A Robot's Bill of Rights?
As the pace of technology advances and machines get smarter, should robots be granted legal rights? Some countries are already laying the groundwork.
"Guns don't kill people, people kill people." - NRA slogan
Whether or not you agree with the NRA's argument against gun control, it is worth noting that it relies on a common-sense legal principle that the tools of mankind's creation do not perpetrate crimes. After all, objects such as guns hold no legal standing. Yet as the pace of technology advances, and machines get smarter, should they?
In the past, humans have principally been concerned with the threat of harm that machines represent toward our species, as well as the legal liabilities that are growing more evident with the use of robots in military operations. And yet, in recent years there has also been increasing concern over the harm that humans might inflict on machines or robotic toys.
As Wired notes, "YouTube is full of videos of idiots dousing Elmo with gas, setting him on fire, and laughing as his red fur turns to charcoal and he writhes in a painful dance." In high-tech South Korea, where the government plans to put a robot in every home by 2020, officials have considered codes of conduct for the human interaction with robots. In England, a Department of Trade and Industry study in 2007 suggested that in 20 to 50 years robots could be granted rights, although the report was roundly criticized.
As robots have yet to be developed as intelligent and autonomous entities, the conventional wisdom is it may be a bit premature to grant them equal protection under the law.
Yet so-called "robo-rights" advocates point out that animal rights groups of the 19th century were similarly ridiculed for their support of laws protecting animals. And if we can foresee robots reaching a stage of animal-like intelligence in the near future, the lack of legal protection for robots would undermine animal cruelty statutes.
A group called The American Society for the Prevention of Cruelty to Robots boasts this website, which features a faq section complete with the answers to common queries. Way up top is the question of whether the group is serious.
Are they? The answer reads:
"The ASPCR is, and will continue to be, exactly as serious as robots are sentient."
Famous physicists like Richard Feynman think 137 holds the answers to the Universe.
- The fine structure constant has mystified scientists since the 1800s.
- The number 1/137 might hold the clues to the Grand Unified Theory.
- Relativity, electromagnetism and quantum mechanics are unified by the number.
Younger Americans support expanding the Supreme Court and serious political reforms, says new poll.
- Americans under 40 largely favor major political reforms, finds a new survey.
- The poll revealed that most would want to expand the Supreme Court, impose terms limits, and make it easier to vote.
- Millennials are more liberal and reform-centered than Generation Z.
A 2020 study published in the journal of Psychological Science explores the idea that fake news can actually help you remember real facts better.
- In 2019, researchers at Stanford Engineering analyzed the spread of fake news as if it were a strain of Ebola. They adapted a model for understanding diseases that can infect a person more than once to better understand how fake news spreads and gains traction.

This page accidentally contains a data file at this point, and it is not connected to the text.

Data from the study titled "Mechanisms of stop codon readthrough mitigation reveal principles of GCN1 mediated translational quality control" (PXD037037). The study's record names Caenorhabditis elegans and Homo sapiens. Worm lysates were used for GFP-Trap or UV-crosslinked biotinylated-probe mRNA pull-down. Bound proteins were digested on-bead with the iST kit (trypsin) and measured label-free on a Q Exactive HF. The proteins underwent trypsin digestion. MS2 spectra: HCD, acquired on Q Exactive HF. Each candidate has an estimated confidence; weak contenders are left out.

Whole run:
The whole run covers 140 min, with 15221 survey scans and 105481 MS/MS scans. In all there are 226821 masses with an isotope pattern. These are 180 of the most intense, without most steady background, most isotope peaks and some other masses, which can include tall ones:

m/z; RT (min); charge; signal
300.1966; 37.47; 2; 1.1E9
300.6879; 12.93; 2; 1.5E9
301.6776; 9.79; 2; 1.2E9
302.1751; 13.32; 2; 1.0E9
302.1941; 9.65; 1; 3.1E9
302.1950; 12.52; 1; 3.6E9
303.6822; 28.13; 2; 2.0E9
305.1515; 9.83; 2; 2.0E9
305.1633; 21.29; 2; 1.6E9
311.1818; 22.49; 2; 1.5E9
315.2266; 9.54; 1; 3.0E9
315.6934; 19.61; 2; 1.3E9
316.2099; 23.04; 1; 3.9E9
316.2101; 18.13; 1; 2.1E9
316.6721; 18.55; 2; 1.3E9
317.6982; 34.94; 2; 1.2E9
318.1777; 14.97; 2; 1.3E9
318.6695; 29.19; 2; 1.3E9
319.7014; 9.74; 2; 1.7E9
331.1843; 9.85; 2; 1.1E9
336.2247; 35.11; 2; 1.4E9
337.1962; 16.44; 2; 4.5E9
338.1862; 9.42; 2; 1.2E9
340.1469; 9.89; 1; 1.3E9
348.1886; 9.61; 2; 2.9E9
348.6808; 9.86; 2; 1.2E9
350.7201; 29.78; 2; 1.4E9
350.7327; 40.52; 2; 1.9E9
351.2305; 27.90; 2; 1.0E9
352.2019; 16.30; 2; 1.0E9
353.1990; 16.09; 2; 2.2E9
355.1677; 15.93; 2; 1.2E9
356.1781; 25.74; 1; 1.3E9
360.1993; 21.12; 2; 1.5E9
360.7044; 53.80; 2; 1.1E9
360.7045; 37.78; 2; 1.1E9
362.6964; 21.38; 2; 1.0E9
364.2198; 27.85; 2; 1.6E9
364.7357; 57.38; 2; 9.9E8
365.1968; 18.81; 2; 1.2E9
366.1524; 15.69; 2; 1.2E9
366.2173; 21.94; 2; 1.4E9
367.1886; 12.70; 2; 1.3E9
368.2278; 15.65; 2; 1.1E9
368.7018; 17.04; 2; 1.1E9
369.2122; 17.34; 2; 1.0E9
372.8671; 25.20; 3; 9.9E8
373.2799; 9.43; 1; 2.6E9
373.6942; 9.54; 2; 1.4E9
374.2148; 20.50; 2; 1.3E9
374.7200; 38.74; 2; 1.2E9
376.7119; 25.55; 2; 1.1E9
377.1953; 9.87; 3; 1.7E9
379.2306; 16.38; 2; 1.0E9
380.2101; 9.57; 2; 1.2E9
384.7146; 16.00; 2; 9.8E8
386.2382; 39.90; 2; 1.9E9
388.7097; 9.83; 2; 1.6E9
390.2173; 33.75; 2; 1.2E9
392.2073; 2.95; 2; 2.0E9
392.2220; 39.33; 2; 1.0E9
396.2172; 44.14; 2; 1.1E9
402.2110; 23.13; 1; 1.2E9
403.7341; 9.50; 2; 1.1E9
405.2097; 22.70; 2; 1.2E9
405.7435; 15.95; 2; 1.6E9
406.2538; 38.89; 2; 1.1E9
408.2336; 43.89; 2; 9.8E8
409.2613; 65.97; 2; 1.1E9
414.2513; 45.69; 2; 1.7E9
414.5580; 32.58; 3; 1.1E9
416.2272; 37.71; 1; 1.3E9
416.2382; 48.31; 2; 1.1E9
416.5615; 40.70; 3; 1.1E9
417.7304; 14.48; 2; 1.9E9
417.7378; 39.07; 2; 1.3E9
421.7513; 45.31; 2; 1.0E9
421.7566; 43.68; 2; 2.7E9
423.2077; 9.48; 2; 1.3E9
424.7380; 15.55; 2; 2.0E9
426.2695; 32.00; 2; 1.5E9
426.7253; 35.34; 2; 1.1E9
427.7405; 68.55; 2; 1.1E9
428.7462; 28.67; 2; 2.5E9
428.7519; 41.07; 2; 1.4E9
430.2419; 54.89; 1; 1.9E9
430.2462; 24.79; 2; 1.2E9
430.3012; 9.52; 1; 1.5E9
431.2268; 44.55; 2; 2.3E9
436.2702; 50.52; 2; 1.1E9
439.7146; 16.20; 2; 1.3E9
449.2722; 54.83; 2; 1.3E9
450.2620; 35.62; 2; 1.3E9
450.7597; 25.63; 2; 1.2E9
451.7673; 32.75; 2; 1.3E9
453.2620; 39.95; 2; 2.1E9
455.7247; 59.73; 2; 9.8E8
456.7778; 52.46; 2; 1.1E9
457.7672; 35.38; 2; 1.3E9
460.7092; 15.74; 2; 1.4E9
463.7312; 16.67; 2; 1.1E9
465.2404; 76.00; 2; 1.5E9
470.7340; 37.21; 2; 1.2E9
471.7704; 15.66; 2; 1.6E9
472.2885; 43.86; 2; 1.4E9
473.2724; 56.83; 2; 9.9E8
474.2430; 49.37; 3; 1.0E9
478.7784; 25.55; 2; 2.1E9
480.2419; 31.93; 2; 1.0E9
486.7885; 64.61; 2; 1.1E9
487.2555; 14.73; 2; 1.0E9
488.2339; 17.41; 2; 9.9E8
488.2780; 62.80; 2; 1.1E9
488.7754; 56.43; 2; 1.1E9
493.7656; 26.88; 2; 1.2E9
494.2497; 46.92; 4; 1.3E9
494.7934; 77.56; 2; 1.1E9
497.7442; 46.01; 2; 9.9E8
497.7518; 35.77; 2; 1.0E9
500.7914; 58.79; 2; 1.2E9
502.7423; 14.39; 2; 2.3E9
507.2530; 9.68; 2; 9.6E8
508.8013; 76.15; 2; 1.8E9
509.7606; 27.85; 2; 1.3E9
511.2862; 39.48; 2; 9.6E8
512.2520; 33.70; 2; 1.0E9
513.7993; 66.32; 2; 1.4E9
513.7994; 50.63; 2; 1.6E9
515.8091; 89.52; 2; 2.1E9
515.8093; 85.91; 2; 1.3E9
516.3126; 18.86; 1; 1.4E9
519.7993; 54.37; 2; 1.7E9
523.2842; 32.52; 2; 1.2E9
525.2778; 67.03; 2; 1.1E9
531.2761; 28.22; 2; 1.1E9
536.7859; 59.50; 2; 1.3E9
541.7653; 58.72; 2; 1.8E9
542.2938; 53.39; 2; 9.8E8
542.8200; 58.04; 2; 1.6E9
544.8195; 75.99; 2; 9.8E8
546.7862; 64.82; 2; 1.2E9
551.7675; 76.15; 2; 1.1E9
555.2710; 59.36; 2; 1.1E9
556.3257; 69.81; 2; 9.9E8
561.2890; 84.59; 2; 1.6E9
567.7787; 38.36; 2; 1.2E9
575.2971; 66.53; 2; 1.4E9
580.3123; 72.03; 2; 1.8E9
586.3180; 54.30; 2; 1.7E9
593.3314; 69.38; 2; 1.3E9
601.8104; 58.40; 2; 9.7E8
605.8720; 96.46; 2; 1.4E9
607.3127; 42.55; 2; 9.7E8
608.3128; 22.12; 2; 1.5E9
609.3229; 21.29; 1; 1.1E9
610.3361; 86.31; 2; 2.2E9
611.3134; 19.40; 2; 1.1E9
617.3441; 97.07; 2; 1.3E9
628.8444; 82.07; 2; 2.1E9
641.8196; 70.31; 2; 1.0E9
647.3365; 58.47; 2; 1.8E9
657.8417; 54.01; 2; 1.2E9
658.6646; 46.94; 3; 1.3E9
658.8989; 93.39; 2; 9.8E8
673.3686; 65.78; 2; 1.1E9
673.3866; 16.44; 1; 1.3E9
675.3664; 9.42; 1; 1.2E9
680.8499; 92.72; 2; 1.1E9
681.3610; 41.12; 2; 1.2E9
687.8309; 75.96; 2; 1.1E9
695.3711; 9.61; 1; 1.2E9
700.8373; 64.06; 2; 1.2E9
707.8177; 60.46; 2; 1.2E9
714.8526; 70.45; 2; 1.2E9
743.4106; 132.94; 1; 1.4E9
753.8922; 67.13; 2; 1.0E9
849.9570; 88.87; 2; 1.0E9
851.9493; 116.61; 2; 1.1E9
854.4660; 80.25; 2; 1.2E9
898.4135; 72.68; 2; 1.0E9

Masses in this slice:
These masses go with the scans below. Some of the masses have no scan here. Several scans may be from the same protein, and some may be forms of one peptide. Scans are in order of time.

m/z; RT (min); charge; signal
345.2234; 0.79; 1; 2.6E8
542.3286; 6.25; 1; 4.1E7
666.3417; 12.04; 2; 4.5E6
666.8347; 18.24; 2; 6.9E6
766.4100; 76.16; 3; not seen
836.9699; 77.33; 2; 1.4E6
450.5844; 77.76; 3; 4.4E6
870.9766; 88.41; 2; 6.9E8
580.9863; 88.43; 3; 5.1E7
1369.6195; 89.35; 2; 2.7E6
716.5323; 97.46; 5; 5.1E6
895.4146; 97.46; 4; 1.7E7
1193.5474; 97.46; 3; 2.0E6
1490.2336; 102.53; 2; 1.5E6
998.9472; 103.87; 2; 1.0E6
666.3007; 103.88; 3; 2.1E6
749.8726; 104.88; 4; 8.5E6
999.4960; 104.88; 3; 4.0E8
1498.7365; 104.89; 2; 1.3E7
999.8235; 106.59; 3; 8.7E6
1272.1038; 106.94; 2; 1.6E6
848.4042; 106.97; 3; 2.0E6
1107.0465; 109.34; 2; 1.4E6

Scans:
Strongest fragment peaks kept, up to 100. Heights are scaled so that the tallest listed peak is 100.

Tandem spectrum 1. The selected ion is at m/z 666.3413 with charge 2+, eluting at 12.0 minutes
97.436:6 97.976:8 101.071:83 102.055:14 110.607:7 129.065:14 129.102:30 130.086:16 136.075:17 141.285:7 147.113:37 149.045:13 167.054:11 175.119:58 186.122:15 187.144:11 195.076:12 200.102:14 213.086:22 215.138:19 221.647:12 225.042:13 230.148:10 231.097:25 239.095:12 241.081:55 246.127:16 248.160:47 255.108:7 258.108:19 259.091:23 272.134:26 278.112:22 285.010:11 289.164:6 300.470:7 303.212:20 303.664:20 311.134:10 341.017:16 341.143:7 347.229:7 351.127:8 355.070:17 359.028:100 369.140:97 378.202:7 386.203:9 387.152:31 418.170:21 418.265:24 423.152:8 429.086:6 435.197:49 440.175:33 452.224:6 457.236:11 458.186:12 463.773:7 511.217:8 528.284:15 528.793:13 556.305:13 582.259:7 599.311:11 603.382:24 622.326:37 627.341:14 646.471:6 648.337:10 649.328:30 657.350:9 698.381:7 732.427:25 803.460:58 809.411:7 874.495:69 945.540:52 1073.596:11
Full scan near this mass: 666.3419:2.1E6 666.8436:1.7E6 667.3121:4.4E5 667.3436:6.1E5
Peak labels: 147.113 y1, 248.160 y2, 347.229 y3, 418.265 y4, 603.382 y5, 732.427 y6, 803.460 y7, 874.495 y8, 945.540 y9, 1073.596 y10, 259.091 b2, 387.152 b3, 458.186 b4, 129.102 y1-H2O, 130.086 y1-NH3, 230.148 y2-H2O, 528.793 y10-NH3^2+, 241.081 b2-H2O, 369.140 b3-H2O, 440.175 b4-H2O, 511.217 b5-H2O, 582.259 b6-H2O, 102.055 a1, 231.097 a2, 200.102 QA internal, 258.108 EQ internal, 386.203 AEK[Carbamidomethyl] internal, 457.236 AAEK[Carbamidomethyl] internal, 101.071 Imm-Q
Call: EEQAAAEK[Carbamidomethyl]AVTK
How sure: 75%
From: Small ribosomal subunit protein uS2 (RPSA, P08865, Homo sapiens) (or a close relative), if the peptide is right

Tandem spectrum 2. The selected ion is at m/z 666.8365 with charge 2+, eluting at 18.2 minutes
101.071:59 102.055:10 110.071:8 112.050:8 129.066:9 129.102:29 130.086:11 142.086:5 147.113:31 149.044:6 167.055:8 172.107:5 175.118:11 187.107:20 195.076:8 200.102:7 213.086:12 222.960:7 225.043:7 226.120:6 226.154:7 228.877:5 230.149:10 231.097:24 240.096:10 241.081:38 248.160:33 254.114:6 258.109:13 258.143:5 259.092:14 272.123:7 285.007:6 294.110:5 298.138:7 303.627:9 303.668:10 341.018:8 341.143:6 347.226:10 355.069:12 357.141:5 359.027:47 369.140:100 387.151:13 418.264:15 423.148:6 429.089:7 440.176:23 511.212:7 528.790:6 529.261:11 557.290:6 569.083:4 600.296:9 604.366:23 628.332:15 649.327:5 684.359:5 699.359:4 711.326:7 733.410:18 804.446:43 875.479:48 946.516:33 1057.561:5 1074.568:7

- A new study published in 2020 explores the idea that fake news can actually help you remember real facts better.
- "These findings demonstrate one situation in which misinformation reminders can diminish the negative effects of fake-news exposure in the short term," researchers on the project explained.
Previous studies on misinformation have already paved the way to a better understanding<img type="lazy-image" data-runner-src="https://assets.rebelmouse.io/eyJhbGciOiJIUzI1NiIsInR5cCI6IkpXVCJ9.eyJpbWFnZSI6Imh0dHBzOi8vYXNzZXRzLnJibC5tcy8yNDU1NzQ4NC9vcmlnaW4uanBnIiwiZXhwaXJlc19hdCI6MTYxNjE2Mjg1Nn0.hs_xHktN1KXUDVoWpHIVBI2sMJy6aRK6tvBVFkqmYjk/img.jpg?width=1245&coordinates=0%2C800%2C0%2C823&height=700" id="fc135" class="rm-shortcode" data-rm-shortcode-id="246bb1920c0f40ccb15e123914de1ab1" data-rm-shortcode-name="rebelmouse-image" alt="fake news concept of misinformation and fake news in the media" />
How does misinformation spread?
Credit: Visual Generation on Shutterstock<p><strong>What is the "continued-influence" effect?</strong></p><p>A challenge in using corrections effectively is that repeating the misinformation can have negative consequences. Research on this effect (referred to as "continued-influence") has shown that information presented as factual that is later deemed false can still contaminate memory and reasoning. The persistence of the continued-influence effect has led researchers to generally recommend avoiding repeating misinformation. </p><p>"Repetition increases familiarity and believability of misinformation," <a href="https://engineering.stanford.edu/magazine/article/how-fake-news-spreads-real-virus" target="_blank" rel="noopener noreferrer">the study explains</a>.</p><p><strong>What is the "familiarity-backfire" effect?</strong></p><p>Studies of this effect have shown that increasing misinformation familiarity through extra exposure to it leads to misattributions of fluency when the context of said information cannot be recalled. <a href="https://journals.sagepub.com/doi/10.1177/0956797620952797#" target="_blank" rel="noopener noreferrer">A 2017 study</a> examined this effect in myth correction. Subjects rated beliefs in facts and myths of unclear veracity. Then, the facts were affirmed and myths corrected and subjects again made belief ratings. The results suggested a role for familiarity but the myth beliefs remained below pre-manipulation levels. </p>